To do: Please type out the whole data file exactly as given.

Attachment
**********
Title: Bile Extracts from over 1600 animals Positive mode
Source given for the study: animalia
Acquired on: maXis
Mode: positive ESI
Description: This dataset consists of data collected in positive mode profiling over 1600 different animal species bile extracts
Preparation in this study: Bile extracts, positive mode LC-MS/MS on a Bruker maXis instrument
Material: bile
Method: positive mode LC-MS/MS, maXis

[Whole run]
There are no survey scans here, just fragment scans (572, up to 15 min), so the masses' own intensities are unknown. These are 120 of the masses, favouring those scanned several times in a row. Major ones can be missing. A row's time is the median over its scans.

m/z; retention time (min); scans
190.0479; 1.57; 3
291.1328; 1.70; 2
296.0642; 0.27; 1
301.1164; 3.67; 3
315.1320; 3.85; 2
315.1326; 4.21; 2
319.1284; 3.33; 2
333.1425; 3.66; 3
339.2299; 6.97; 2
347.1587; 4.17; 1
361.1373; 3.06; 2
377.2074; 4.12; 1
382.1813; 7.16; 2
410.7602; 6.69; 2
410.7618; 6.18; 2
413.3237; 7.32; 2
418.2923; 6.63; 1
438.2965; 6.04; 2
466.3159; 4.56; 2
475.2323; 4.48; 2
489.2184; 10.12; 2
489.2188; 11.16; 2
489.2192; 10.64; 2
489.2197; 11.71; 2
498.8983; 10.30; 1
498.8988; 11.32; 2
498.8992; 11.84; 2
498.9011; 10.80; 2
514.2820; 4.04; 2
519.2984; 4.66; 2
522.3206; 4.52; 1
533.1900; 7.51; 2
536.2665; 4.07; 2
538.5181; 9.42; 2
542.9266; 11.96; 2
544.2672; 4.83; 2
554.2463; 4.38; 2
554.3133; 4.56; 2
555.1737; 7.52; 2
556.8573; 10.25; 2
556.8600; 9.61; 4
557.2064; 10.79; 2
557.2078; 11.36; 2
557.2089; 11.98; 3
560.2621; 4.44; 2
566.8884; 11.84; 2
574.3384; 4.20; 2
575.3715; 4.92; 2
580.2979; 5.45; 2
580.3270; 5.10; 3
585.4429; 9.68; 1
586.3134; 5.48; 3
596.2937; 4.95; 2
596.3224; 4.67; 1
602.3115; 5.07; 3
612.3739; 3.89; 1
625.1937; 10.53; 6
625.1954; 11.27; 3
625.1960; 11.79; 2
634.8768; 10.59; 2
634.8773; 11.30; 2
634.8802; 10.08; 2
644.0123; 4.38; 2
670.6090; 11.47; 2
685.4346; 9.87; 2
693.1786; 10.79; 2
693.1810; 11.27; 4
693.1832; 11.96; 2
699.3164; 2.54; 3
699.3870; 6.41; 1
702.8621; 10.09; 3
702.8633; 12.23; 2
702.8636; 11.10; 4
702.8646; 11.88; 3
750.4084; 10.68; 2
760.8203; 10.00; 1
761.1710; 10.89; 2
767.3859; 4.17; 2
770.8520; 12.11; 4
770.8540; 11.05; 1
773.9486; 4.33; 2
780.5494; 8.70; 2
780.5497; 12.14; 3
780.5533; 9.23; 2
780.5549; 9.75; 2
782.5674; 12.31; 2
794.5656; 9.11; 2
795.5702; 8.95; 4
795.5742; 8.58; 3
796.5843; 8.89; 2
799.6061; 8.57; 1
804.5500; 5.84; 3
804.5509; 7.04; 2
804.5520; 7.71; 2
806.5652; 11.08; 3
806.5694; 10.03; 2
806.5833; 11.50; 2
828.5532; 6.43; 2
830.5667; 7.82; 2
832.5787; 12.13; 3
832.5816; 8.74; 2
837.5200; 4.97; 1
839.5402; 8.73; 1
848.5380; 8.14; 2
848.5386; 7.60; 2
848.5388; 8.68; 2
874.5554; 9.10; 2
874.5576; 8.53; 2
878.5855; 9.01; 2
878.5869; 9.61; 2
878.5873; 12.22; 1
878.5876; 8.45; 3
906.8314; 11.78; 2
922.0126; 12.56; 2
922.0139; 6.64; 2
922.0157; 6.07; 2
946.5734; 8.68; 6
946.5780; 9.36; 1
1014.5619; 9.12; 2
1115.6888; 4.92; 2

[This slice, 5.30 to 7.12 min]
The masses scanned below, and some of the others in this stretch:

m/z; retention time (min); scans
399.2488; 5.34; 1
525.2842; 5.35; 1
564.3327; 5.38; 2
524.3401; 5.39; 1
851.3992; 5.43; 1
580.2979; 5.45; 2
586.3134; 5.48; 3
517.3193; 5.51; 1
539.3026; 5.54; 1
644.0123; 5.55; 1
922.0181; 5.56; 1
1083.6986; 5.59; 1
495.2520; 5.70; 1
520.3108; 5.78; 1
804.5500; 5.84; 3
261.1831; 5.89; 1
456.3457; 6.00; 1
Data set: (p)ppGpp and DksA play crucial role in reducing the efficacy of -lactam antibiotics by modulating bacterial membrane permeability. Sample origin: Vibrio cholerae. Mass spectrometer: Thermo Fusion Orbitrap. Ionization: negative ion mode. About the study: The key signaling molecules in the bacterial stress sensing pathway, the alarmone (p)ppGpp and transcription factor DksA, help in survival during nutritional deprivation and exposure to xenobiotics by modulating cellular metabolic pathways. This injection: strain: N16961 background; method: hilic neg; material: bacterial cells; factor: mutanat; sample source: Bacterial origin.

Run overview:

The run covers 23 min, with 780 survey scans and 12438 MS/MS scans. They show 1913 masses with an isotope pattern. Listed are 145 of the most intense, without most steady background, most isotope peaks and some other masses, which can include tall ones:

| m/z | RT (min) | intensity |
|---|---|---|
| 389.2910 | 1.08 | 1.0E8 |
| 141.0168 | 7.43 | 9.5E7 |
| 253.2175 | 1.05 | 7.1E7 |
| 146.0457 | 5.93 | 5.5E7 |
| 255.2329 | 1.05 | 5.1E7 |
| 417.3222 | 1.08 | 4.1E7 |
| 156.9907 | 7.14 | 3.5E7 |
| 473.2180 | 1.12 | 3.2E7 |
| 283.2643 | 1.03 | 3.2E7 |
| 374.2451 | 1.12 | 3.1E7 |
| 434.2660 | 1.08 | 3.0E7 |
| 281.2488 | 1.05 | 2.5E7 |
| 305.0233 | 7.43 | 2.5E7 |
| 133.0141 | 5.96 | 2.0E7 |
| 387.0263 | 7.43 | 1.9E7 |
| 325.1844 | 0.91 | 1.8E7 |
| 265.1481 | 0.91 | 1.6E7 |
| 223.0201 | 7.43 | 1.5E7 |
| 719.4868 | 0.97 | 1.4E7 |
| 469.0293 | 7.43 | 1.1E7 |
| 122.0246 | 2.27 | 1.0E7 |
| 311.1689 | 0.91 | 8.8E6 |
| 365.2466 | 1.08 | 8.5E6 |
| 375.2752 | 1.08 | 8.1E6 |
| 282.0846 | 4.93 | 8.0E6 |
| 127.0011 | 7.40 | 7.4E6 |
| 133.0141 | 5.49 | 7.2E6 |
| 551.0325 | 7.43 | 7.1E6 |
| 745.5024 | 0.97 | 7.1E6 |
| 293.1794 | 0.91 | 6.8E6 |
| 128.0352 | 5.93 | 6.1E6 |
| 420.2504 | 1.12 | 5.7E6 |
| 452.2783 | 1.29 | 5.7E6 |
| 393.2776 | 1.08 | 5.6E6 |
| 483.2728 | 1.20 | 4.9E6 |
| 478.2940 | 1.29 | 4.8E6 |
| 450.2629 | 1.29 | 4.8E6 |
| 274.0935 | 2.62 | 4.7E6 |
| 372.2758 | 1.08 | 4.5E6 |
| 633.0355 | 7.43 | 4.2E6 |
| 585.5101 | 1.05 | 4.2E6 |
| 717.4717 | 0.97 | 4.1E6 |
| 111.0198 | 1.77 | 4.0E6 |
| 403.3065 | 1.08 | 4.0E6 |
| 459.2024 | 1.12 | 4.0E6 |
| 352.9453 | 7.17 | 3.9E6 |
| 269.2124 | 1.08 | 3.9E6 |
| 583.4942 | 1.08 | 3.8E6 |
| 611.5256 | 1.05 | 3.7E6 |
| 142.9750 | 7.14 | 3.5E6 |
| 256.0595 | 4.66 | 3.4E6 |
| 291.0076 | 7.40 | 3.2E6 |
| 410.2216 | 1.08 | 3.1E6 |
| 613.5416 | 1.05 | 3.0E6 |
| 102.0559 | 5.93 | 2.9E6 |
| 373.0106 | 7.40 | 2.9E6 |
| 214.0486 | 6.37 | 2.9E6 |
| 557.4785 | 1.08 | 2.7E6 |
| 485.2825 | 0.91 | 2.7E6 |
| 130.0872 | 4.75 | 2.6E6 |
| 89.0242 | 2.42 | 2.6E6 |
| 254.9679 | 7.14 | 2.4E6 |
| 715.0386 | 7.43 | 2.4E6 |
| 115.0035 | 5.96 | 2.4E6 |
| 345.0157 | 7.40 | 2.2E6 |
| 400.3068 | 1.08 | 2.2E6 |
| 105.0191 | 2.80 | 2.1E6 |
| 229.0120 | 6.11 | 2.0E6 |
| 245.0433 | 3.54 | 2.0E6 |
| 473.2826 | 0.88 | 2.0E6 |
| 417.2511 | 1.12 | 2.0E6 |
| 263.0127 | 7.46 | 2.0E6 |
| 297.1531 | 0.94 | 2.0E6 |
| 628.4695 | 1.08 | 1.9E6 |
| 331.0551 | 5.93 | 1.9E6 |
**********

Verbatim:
Title: Bile Extracts from over 1600 animals Positive mode
Source given for the study: animalia
Acquired on: maXis
Mode: positive ESI
Description: This dataset consists of data collected in positive mode profiling over 1600 different animal species bile extracts
Preparation in this study: Bile extracts, positive mode LC-MS/MS on a Bruker maXis instrument
Material: bile
Method: positive mode LC-MS/MS, maXis

[Whole run]
There are no survey scans here, just fragment scans (572, up to 15 min), so the masses' own intensities are unknown. These are 120 of the masses, favouring those scanned several times in a row. Major ones can be missing. A row's time is the median over its scans.

m/z; retention time (min); scans
190.0479; 1.57; 3
291.1328; 1.70; 2
296.0642; 0.27; 1
301.1164; 3.67; 3
315.1320; 3.85; 2
315.1326; 4.21; 2
319.1284; 3.33; 2
333.1425; 3.66; 3
339.2299; 6.97; 2
347.1587; 4.17; 1
361.1373; 3.06; 2
377.2074; 4.12; 1
382.1813; 7.16; 2
410.7602; 6.69; 2
410.7618; 6.18; 2
413.3237; 7.32; 2
418.2923; 6.63; 1
438.2965; 6.04; 2
466.3159; 4.56; 2
475.2323; 4.48; 2
489.2184; 10.12; 2
489.2188; 11.16; 2
489.2192; 10.64; 2
489.2197; 11.71; 2
498.8983; 10.30; 1
498.8988; 11.32; 2
498.8992; 11.84; 2
498.9011; 10.80; 2
514.2820; 4.04; 2
519.2984; 4.66; 2
522.3206; 4.52; 1
533.1900; 7.51; 2
536.2665; 4.07; 2
538.5181; 9.42; 2
542.9266; 11.96; 2
544.2672; 4.83; 2
554.2463; 4.38; 2
554.3133; 4.56; 2
555.1737; 7.52; 2
556.8573; 10.25; 2
556.8600; 9.61; 4
557.2064; 10.79; 2
557.2078; 11.36; 2
557.2089; 11.98; 3
560.2621; 4.44; 2
566.8884; 11.84; 2
574.3384; 4.20; 2
575.3715; 4.92; 2
580.2979; 5.45; 2
580.3270; 5.10; 3
585.4429; 9.68; 1
586.3134; 5.48; 3
596.2937; 4.95; 2
596.3224; 4.67; 1
602.3115; 5.07; 3
612.3739; 3.89; 1
625.1937; 10.53; 6
625.1954; 11.27; 3
625.1960; 11.79; 2
634.8768; 10.59; 2
634.8773; 11.30; 2
634.8802; 10.08; 2
644.0123; 4.38; 2
670.6090; 11.47; 2
685.4346; 9.87; 2
693.1786; 10.79; 2
693.1810; 11.27; 4
693.1832; 11.96; 2
699.3164; 2.54; 3
699.3870; 6.41; 1
702.8621; 10.09; 3
702.8633; 12.23; 2
702.8636; 11.10; 4
702.8646; 11.88; 3
750.4084; 10.68; 2
760.8203; 10.00; 1
761.1710; 10.89; 2
767.3859; 4.17; 2
770.8520; 12.11; 4
770.8540; 11.05; 1
773.9486; 4.33; 2
780.5494; 8.70; 2
780.5497; 12.14; 3
780.5533; 9.23; 2
780.5549; 9.75; 2
782.5674; 12.31; 2
794.5656; 9.11; 2
795.5702; 8.95; 4
795.5742; 8.58; 3
796.5843; 8.89; 2
799.6061; 8.57; 1
804.5500; 5.84; 3
804.5509; 7.04; 2
804.5520; 7.71; 2
806.5652; 11.08; 3
806.5694; 10.03; 2
806.5833; 11.50; 2
828.5532; 6.43; 2
830.5667; 7.82; 2
832.5787; 12.13; 3
832.5816; 8.74; 2
837.5200; 4.97; 1
839.5402; 8.73; 1
848.5380; 8.14; 2
848.5386; 7.60; 2
848.5388; 8.68; 2
874.5554; 9.10; 2
874.5576; 8.53; 2
878.5855; 9.01; 2
878.5869; 9.61; 2
878.5873; 12.22; 1
878.5876; 8.45; 3
906.8314; 11.78; 2
922.0126; 12.56; 2
922.0139; 6.64; 2
922.0157; 6.07; 2
946.5734; 8.68; 6
946.5780; 9.36; 1
1014.5619; 9.12; 2
1115.6888; 4.92; 2

[This slice, 5.30 to 7.12 min]
The masses scanned below, and some of the others in this stretch:

m/z; retention time (min); scans
399.2488; 5.34; 1
525.2842; 5.35; 1
564.3327; 5.38; 2
524.3401; 5.39; 1
851.3992; 5.43; 1
580.2979; 5.45; 2
586.3134; 5.48; 3
517.3193; 5.51; 1
539.3026; 5.54; 1
644.0123; 5.55; 1
922.0181; 5.56; 1
1083.6986; 5.59; 1
495.2520; 5.70; 1
520.3108; 5.78; 1
804.5500; 5.84; 3
261.1831; 5.89; 1
456.3457; 6.00; 1
Data set: (p)ppGpp and DksA play crucial role in reducing the efficacy of -lactam antibiotics by modulating bacterial membrane permeability. Sample origin: Vibrio cholerae. Mass spectrometer: Thermo Fusion Orbitrap. Ionization: negative ion mode. About the study: The key signaling molecules in the bacterial stress sensing pathway, the alarmone (p)ppGpp and transcription factor DksA, help in survival during nutritional deprivation and exposure to xenobiotics by modulating cellular metabolic pathways. This injection: strain: N16961 background; method: hilic neg; material: bacterial cells; factor: mutanat; sample source: Bacterial origin.

Run overview:

The run covers 23 min, with 780 survey scans and 12438 MS/MS scans. They show 1913 masses with an isotope pattern. Listed are 145 of the most intense, without most steady background, most isotope peaks and some other masses, which can include tall ones:

| m/z | RT (min) | intensity |
|---|---|---|
| 389.2910 | 1.08 | 1.0E8 |
| 141.0168 | 7.43 | 9.5E7 |
| 253.2175 | 1.05 | 7.1E7 |
| 146.0457 | 5.93 | 5.5E7 |
| 255.2329 | 1.05 | 5.1E7 |
| 417.3222 | 1.08 | 4.1E7 |
| 156.9907 | 7.14 | 3.5E7 |
| 473.2180 | 1.12 | 3.2E7 |
| 283.2643 | 1.03 | 3.2E7 |
| 374.2451 | 1.12 | 3.1E7 |
| 434.2660 | 1.08 | 3.0E7 |
| 281.2488 | 1.05 | 2.5E7 |
| 305.0233 | 7.43 | 2.5E7 |
| 133.0141 | 5.96 | 2.0E7 |
| 387.0263 | 7.43 | 1.9E7 |
| 325.1844 | 0.91 | 1.8E7 |
| 265.1481 | 0.91 | 1.6E7 |
| 223.0201 | 7.43 | 1.5E7 |
| 719.4868 | 0.97 | 1.4E7 |
| 469.0293 | 7.43 | 1.1E7 |
| 122.0246 | 2.27 | 1.0E7 |
| 311.1689 | 0.91 | 8.8E6 |
| 365.2466 | 1.08 | 8.5E6 |
| 375.2752 | 1.08 | 8.1E6 |
| 282.0846 | 4.93 | 8.0E6 |
| 127.0011 | 7.40 | 7.4E6 |
| 133.0141 | 5.49 | 7.2E6 |
| 551.0325 | 7.43 | 7.1E6 |
| 745.5024 | 0.97 | 7.1E6 |
| 293.1794 | 0.91 | 6.8E6 |
| 128.0352 | 5.93 | 6.1E6 |
| 420.2504 | 1.12 | 5.7E6 |
| 452.2783 | 1.29 | 5.7E6 |
| 393.2776 | 1.08 | 5.6E6 |
| 483.2728 | 1.20 | 4.9E6 |
| 478.2940 | 1.29 | 4.8E6 |
| 450.2629 | 1.29 | 4.8E6 |
| 274.0935 | 2.62 | 4.7E6 |
| 372.2758 | 1.08 | 4.5E6 |
| 633.0355 | 7.43 | 4.2E6 |
| 585.5101 | 1.05 | 4.2E6 |
| 717.4717 | 0.97 | 4.1E6 |
| 111.0198 | 1.77 | 4.0E6 |
| 403.3065 | 1.08 | 4.0E6 |
| 459.2024 | 1.12 | 4.0E6 |
| 352.9453 | 7.17 | 3.9E6 |
| 269.2124 | 1.08 | 3.9E6 |
| 583.4942 | 1.08 | 3.8E6 |
| 611.5256 | 1.05 | 3.7E6 |
| 142.9750 | 7.14 | 3.5E6 |
| 256.0595 | 4.66 | 3.4E6 |
| 291.0076 | 7.40 | 3.2E6 |
| 410.2216 | 1.08 | 3.1E6 |
| 613.5416 | 1.05 | 3.0E6 |
| 102.0559 | 5.93 | 2.9E6 |
| 373.0106 | 7.40 | 2.9E6 |
| 214.0486 | 6.37 | 2.9E6 |
| 557.4785 | 1.08 | 2.7E6 |
| 485.2825 | 0.91 | 2.7E6 |
| 130.0872 | 4.75 | 2.6E6 |
| 89.0242 | 2.42 | 2.6E6 |
| 254.9679 | 7.14 | 2.4E6 |
| 715.0386 | 7.43 | 2.4E6 |
| 115.0035 | 5.96 | 2.4E6 |
| 345.0157 | 7.40 | 2.2E6 |
| 400.3068 | 1.08 | 2.2E6 |
| 105.0191 | 2.80 | 2.1E6 |
| 229.0120 | 6.11 | 2.0E6 |
| 245.0433 | 3.54 | 2.0E6 |
| 473.2826 | 0.88 | 2.0E6 |
| 417.2511 | 1.12 | 2.0E6 |
| 263.0127 | 7.46 | 2.0E6 |
| 297.1531 | 0.94 | 2.0E6 |
| 628.4695 | 1.08 | 1.9E6 |
| 331.0551 | 5.93 | 1.9E6 |